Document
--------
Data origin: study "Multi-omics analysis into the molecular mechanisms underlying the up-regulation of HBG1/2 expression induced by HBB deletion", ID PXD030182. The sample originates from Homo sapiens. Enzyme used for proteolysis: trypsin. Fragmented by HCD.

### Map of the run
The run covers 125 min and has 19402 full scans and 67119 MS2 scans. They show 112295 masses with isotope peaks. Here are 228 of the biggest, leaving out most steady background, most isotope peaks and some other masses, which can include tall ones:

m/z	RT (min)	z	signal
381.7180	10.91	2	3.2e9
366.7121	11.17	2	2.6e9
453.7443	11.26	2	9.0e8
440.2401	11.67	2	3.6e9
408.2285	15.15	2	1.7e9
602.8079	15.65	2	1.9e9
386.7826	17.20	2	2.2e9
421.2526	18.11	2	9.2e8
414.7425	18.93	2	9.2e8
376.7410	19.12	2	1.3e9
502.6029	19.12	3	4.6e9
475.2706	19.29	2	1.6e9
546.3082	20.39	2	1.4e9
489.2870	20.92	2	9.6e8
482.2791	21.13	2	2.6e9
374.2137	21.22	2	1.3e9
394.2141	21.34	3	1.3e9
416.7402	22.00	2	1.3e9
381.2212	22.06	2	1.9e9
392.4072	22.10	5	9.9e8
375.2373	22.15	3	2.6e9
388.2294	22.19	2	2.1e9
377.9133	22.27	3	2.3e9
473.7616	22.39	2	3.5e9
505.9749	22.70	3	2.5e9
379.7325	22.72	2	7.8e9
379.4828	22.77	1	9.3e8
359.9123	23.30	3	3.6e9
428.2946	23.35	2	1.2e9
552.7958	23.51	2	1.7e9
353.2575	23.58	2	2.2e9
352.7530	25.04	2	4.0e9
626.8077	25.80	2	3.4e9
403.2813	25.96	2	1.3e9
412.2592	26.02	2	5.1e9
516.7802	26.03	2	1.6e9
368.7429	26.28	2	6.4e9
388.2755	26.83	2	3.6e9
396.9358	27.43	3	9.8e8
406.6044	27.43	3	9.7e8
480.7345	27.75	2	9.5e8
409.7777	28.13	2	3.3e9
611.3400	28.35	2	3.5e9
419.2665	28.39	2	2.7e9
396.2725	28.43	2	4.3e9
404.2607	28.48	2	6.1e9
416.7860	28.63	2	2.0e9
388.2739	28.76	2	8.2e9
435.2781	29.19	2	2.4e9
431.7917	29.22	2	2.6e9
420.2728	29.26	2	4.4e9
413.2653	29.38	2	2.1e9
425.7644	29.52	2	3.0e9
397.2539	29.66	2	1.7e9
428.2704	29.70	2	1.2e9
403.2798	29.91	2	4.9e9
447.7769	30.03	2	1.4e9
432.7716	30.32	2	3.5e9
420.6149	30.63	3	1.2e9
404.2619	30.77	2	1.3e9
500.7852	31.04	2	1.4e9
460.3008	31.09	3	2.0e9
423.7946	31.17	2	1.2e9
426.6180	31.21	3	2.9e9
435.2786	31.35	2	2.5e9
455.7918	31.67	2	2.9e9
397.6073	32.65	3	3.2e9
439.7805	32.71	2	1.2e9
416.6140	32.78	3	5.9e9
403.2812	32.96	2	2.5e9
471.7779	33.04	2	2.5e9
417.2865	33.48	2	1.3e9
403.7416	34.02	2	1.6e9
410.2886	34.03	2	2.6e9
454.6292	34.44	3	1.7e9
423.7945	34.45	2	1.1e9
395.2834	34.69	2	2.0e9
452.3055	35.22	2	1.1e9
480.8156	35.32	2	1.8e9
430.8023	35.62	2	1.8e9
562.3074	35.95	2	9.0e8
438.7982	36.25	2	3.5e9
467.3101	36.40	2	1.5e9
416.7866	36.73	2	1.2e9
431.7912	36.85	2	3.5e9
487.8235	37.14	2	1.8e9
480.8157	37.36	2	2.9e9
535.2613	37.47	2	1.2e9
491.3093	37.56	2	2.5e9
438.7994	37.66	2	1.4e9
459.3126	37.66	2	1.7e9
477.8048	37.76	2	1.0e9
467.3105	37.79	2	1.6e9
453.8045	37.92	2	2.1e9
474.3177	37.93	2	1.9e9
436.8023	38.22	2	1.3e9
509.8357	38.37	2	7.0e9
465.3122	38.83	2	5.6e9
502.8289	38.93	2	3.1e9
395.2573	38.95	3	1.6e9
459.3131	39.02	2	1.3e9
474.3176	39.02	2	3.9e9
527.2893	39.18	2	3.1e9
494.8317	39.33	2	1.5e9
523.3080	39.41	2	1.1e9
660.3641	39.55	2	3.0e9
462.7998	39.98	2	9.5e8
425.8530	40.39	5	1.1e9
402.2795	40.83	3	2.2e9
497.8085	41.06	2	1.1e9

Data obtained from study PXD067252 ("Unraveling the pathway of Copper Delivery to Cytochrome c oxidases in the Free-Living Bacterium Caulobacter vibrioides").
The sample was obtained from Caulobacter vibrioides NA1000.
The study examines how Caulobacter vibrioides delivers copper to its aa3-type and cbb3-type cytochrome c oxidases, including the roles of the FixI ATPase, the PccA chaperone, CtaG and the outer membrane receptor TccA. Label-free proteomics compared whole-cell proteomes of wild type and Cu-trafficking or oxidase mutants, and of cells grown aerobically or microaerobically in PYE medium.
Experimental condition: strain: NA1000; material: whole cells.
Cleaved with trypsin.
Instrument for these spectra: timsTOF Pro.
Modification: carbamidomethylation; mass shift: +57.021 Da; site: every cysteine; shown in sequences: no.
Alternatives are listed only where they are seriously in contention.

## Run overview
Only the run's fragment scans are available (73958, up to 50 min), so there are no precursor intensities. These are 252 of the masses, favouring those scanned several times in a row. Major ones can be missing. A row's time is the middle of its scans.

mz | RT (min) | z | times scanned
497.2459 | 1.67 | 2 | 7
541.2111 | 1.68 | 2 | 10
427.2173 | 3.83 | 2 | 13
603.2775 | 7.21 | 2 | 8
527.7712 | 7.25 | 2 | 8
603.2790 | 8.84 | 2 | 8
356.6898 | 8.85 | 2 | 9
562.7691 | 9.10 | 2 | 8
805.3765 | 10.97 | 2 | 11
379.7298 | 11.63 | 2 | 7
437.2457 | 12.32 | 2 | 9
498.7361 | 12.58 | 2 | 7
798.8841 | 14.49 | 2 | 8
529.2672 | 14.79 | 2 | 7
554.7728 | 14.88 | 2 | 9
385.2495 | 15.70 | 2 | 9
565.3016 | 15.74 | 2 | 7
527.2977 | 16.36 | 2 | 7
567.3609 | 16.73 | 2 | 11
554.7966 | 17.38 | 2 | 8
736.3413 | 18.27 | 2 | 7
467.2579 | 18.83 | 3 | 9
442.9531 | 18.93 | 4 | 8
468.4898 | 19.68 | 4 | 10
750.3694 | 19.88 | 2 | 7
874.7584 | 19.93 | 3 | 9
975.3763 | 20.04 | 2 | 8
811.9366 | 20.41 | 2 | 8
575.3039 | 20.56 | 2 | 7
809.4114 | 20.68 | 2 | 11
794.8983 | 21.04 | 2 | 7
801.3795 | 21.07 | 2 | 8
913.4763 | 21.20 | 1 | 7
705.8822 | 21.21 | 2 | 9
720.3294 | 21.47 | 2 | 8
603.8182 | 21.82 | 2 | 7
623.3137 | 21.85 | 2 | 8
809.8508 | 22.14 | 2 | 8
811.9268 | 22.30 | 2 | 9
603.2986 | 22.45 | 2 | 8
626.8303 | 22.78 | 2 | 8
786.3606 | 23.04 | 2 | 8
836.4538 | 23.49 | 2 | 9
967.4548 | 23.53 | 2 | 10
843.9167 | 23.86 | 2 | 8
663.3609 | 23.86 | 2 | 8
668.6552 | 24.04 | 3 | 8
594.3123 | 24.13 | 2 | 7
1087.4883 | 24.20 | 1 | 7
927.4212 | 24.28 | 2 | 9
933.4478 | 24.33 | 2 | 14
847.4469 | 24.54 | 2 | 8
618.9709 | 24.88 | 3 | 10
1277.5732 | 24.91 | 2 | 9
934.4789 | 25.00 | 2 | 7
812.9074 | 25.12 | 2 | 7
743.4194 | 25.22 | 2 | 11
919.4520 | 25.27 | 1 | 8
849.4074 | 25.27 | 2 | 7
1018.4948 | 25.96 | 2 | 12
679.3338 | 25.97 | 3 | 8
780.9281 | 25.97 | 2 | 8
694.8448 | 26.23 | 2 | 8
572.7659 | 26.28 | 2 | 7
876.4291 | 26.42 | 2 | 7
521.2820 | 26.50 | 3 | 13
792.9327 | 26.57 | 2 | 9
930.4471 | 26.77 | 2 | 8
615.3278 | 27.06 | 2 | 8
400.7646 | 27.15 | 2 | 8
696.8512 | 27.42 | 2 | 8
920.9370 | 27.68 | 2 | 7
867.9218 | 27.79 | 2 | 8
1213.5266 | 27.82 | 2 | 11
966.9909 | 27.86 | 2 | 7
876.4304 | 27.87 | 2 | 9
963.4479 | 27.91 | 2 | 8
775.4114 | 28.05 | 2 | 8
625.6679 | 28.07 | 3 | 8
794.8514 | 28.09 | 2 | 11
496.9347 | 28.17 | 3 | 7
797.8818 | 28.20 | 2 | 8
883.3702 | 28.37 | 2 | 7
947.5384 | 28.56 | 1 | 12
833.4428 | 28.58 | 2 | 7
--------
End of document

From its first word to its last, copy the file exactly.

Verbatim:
Data origin: study "Multi-omics analysis into the molecular mechanisms underlying the up-regulation of HBG1/2 expression induced by HBB deletion", ID PXD030182. The sample originates from Homo sapiens. Enzyme used for proteolysis: trypsin. Fragmented by HCD.

### Map of the run
The run covers 125 min and has 19402 full scans and 67119 MS2 scans. They show 112295 masses with isotope peaks. Here are 228 of the biggest, leaving out most steady background, most isotope peaks and some other masses, which can include tall ones:

m/z	RT (min)	z	signal
381.7180	10.91	2	3.2e9
366.7121	11.17	2	2.6e9
453.7443	11.26	2	9.0e8
440.2401	11.67	2	3.6e9
408.2285	15.15	2	1.7e9
602.8079	15.65	2	1.9e9
386.7826	17.20	2	2.2e9
421.2526	18.11	2	9.2e8
414.7425	18.93	2	9.2e8
376.7410	19.12	2	1.3e9
502.6029	19.12	3	4.6e9
475.2706	19.29	2	1.6e9
546.3082	20.39	2	1.4e9
489.2870	20.92	2	9.6e8
482.2791	21.13	2	2.6e9
374.2137	21.22	2	1.3e9
394.2141	21.34	3	1.3e9
416.7402	22.00	2	1.3e9
381.2212	22.06	2	1.9e9
392.4072	22.10	5	9.9e8
375.2373	22.15	3	2.6e9
388.2294	22.19	2	2.1e9
377.9133	22.27	3	2.3e9
473.7616	22.39	2	3.5e9
505.9749	22.70	3	2.5e9
379.7325	22.72	2	7.8e9
379.4828	22.77	1	9.3e8
359.9123	23.30	3	3.6e9
428.2946	23.35	2	1.2e9
552.7958	23.51	2	1.7e9
353.2575	23.58	2	2.2e9
352.7530	25.04	2	4.0e9
626.8077	25.80	2	3.4e9
403.2813	25.96	2	1.3e9
412.2592	26.02	2	5.1e9
516.7802	26.03	2	1.6e9
368.7429	26.28	2	6.4e9
388.2755	26.83	2	3.6e9
396.9358	27.43	3	9.8e8
406.6044	27.43	3	9.7e8
480.7345	27.75	2	9.5e8
409.7777	28.13	2	3.3e9
611.3400	28.35	2	3.5e9
419.2665	28.39	2	2.7e9
396.2725	28.43	2	4.3e9
404.2607	28.48	2	6.1e9
416.7860	28.63	2	2.0e9
388.2739	28.76	2	8.2e9
435.2781	29.19	2	2.4e9
431.7917	29.22	2	2.6e9
420.2728	29.26	2	4.4e9
413.2653	29.38	2	2.1e9
425.7644	29.52	2	3.0e9
397.2539	29.66	2	1.7e9
428.2704	29.70	2	1.2e9
403.2798	29.91	2	4.9e9
447.7769	30.03	2	1.4e9
432.7716	30.32	2	3.5e9
420.6149	30.63	3	1.2e9
404.2619	30.77	2	1.3e9
500.7852	31.04	2	1.4e9
460.3008	31.09	3	2.0e9
423.7946	31.17	2	1.2e9
426.6180	31.21	3	2.9e9
435.2786	31.35	2	2.5e9
455.7918	31.67	2	2.9e9
397.6073	32.65	3	3.2e9
439.7805	32.71	2	1.2e9
416.6140	32.78	3	5.9e9
403.2812	32.96	2	2.5e9
471.7779	33.04	2	2.5e9
417.2865	33.48	2	1.3e9
403.7416	34.02	2	1.6e9
410.2886	34.03	2	2.6e9
454.6292	34.44	3	1.7e9
423.7945	34.45	2	1.1e9
395.2834	34.69	2	2.0e9
452.3055	35.22	2	1.1e9
480.8156	35.32	2	1.8e9
430.8023	35.62	2	1.8e9
562.3074	35.95	2	9.0e8
438.7982	36.25	2	3.5e9
467.3101	36.40	2	1.5e9
416.7866	36.73	2	1.2e9
431.7912	36.85	2	3.5e9
487.8235	37.14	2	1.8e9
480.8157	37.36	2	2.9e9
535.2613	37.47	2	1.2e9
491.3093	37.56	2	2.5e9
438.7994	37.66	2	1.4e9
459.3126	37.66	2	1.7e9
477.8048	37.76	2	1.0e9
467.3105	37.79	2	1.6e9
453.8045	37.92	2	2.1e9
474.3177	37.93	2	1.9e9
436.8023	38.22	2	1.3e9
509.8357	38.37	2	7.0e9
465.3122	38.83	2	5.6e9
502.8289	38.93	2	3.1e9
395.2573	38.95	3	1.6e9
459.3131	39.02	2	1.3e9
474.3176	39.02	2	3.9e9
527.2893	39.18	2	3.1e9
494.8317	39.33	2	1.5e9
523.3080	39.41	2	1.1e9
660.3641	39.55	2	3.0e9
462.7998	39.98	2	9.5e8
425.8530	40.39	5	1.1e9
402.2795	40.83	3	2.2e9
497.8085	41.06	2	1.1e9

Data obtained from study PXD067252 ("Unraveling the pathway of Copper Delivery to Cytochrome c oxidases in the Free-Living Bacterium Caulobacter vibrioides").
The sample was obtained from Caulobacter vibrioides NA1000.
The study examines how Caulobacter vibrioides delivers copper to its aa3-type and cbb3-type cytochrome c oxidases, including the roles of the FixI ATPase, the PccA chaperone, CtaG and the outer membrane receptor TccA. Label-free proteomics compared whole-cell proteomes of wild type and Cu-trafficking or oxidase mutants, and of cells grown aerobically or microaerobically in PYE medium.
Experimental condition: strain: NA1000; material: whole cells.
Cleaved with trypsin.
Instrument for these spectra: timsTOF Pro.
Modification: carbamidomethylation; mass shift: +57.021 Da; site: every cysteine; shown in sequences: no.
Alternatives are listed only where they are seriously in contention.

## Run overview
Only the run's fragment scans are available (73958, up to 50 min), so there are no precursor intensities. These are 252 of the masses, favouring those scanned several times in a row. Major ones can be missing. A row's time is the middle of its scans.

mz | RT (min) | z | times scanned
497.2459 | 1.67 | 2 | 7
541.2111 | 1.68 | 2 | 10
427.2173 | 3.83 | 2 | 13
603.2775 | 7.21 | 2 | 8
527.7712 | 7.25 | 2 | 8
603.2790 | 8.84 | 2 | 8
356.6898 | 8.85 | 2 | 9
562.7691 | 9.10 | 2 | 8
805.3765 | 10.97 | 2 | 11
379.7298 | 11.63 | 2 | 7
437.2457 | 12.32 | 2 | 9
498.7361 | 12.58 | 2 | 7
798.8841 | 14.49 | 2 | 8
529.2672 | 14.79 | 2 | 7
554.7728 | 14.88 | 2 | 9
385.2495 | 15.70 | 2 | 9
565.3016 | 15.74 | 2 | 7
527.2977 | 16.36 | 2 | 7
567.3609 | 16.73 | 2 | 11
554.7966 | 17.38 | 2 | 8
736.3413 | 18.27 | 2 | 7
467.2579 | 18.83 | 3 | 9
442.9531 | 18.93 | 4 | 8
468.4898 | 19.68 | 4 | 10
750.3694 | 19.88 | 2 | 7
874.7584 | 19.93 | 3 | 9
975.3763 | 20.04 | 2 | 8
811.9366 | 20.41 | 2 | 8
575.3039 | 20.56 | 2 | 7
809.4114 | 20.68 | 2 | 11
794.8983 | 21.04 | 2 | 7
801.3795 | 21.07 | 2 | 8
913.4763 | 21.20 | 1 | 7
705.8822 | 21.21 | 2 | 9
720.3294 | 21.47 | 2 | 8
603.8182 | 21.82 | 2 | 7
623.3137 | 21.85 | 2 | 8
809.8508 | 22.14 | 2 | 8
811.9268 | 22.30 | 2 | 9
603.2986 | 22.45 | 2 | 8
626.8303 | 22.78 | 2 | 8
786.3606 | 23.04 | 2 | 8
836.4538 | 23.49 | 2 | 9
967.4548 | 23.53 | 2 | 10
843.9167 | 23.86 | 2 | 8
663.3609 | 23.86 | 2 | 8
668.6552 | 24.04 | 3 | 8
594.3123 | 24.13 | 2 | 7
1087.4883 | 24.20 | 1 | 7
927.4212 | 24.28 | 2 | 9
933.4478 | 24.33 | 2 | 14
847.4469 | 24.54 | 2 | 8
618.9709 | 24.88 | 3 | 10
1277.5732 | 24.91 | 2 | 9
934.4789 | 25.00 | 2 | 7
812.9074 | 25.12 | 2 | 7
743.4194 | 25.22 | 2 | 11
919.4520 | 25.27 | 1 | 8
849.4074 | 25.27 | 2 | 7
1018.4948 | 25.96 | 2 | 12
679.3338 | 25.97 | 3 | 8
780.9281 | 25.97 | 2 | 8
694.8448 | 26.23 | 2 | 8
572.7659 | 26.28 | 2 | 7
876.4291 | 26.42 | 2 | 7
521.2820 | 26.50 | 3 | 13
792.9327 | 26.57 | 2 | 9
930.4471 | 26.77 | 2 | 8
615.3278 | 27.06 | 2 | 8
400.7646 | 27.15 | 2 | 8
696.8512 | 27.42 | 2 | 8
920.9370 | 27.68 | 2 | 7
867.9218 | 27.79 | 2 | 8
1213.5266 | 27.82 | 2 | 11
966.9909 | 27.86 | 2 | 7
876.4304 | 27.87 | 2 | 9
963.4479 | 27.91 | 2 | 8
775.4114 | 28.05 | 2 | 8
625.6679 | 28.07 | 3 | 8
794.8514 | 28.09 | 2 | 11
496.9347 | 28.17 | 3 | 7
797.8818 | 28.20 | 2 | 8
883.3702 | 28.37 | 2 | 7
947.5384 | 28.56 | 1 | 12
833.4428 | 28.58 | 2 | 7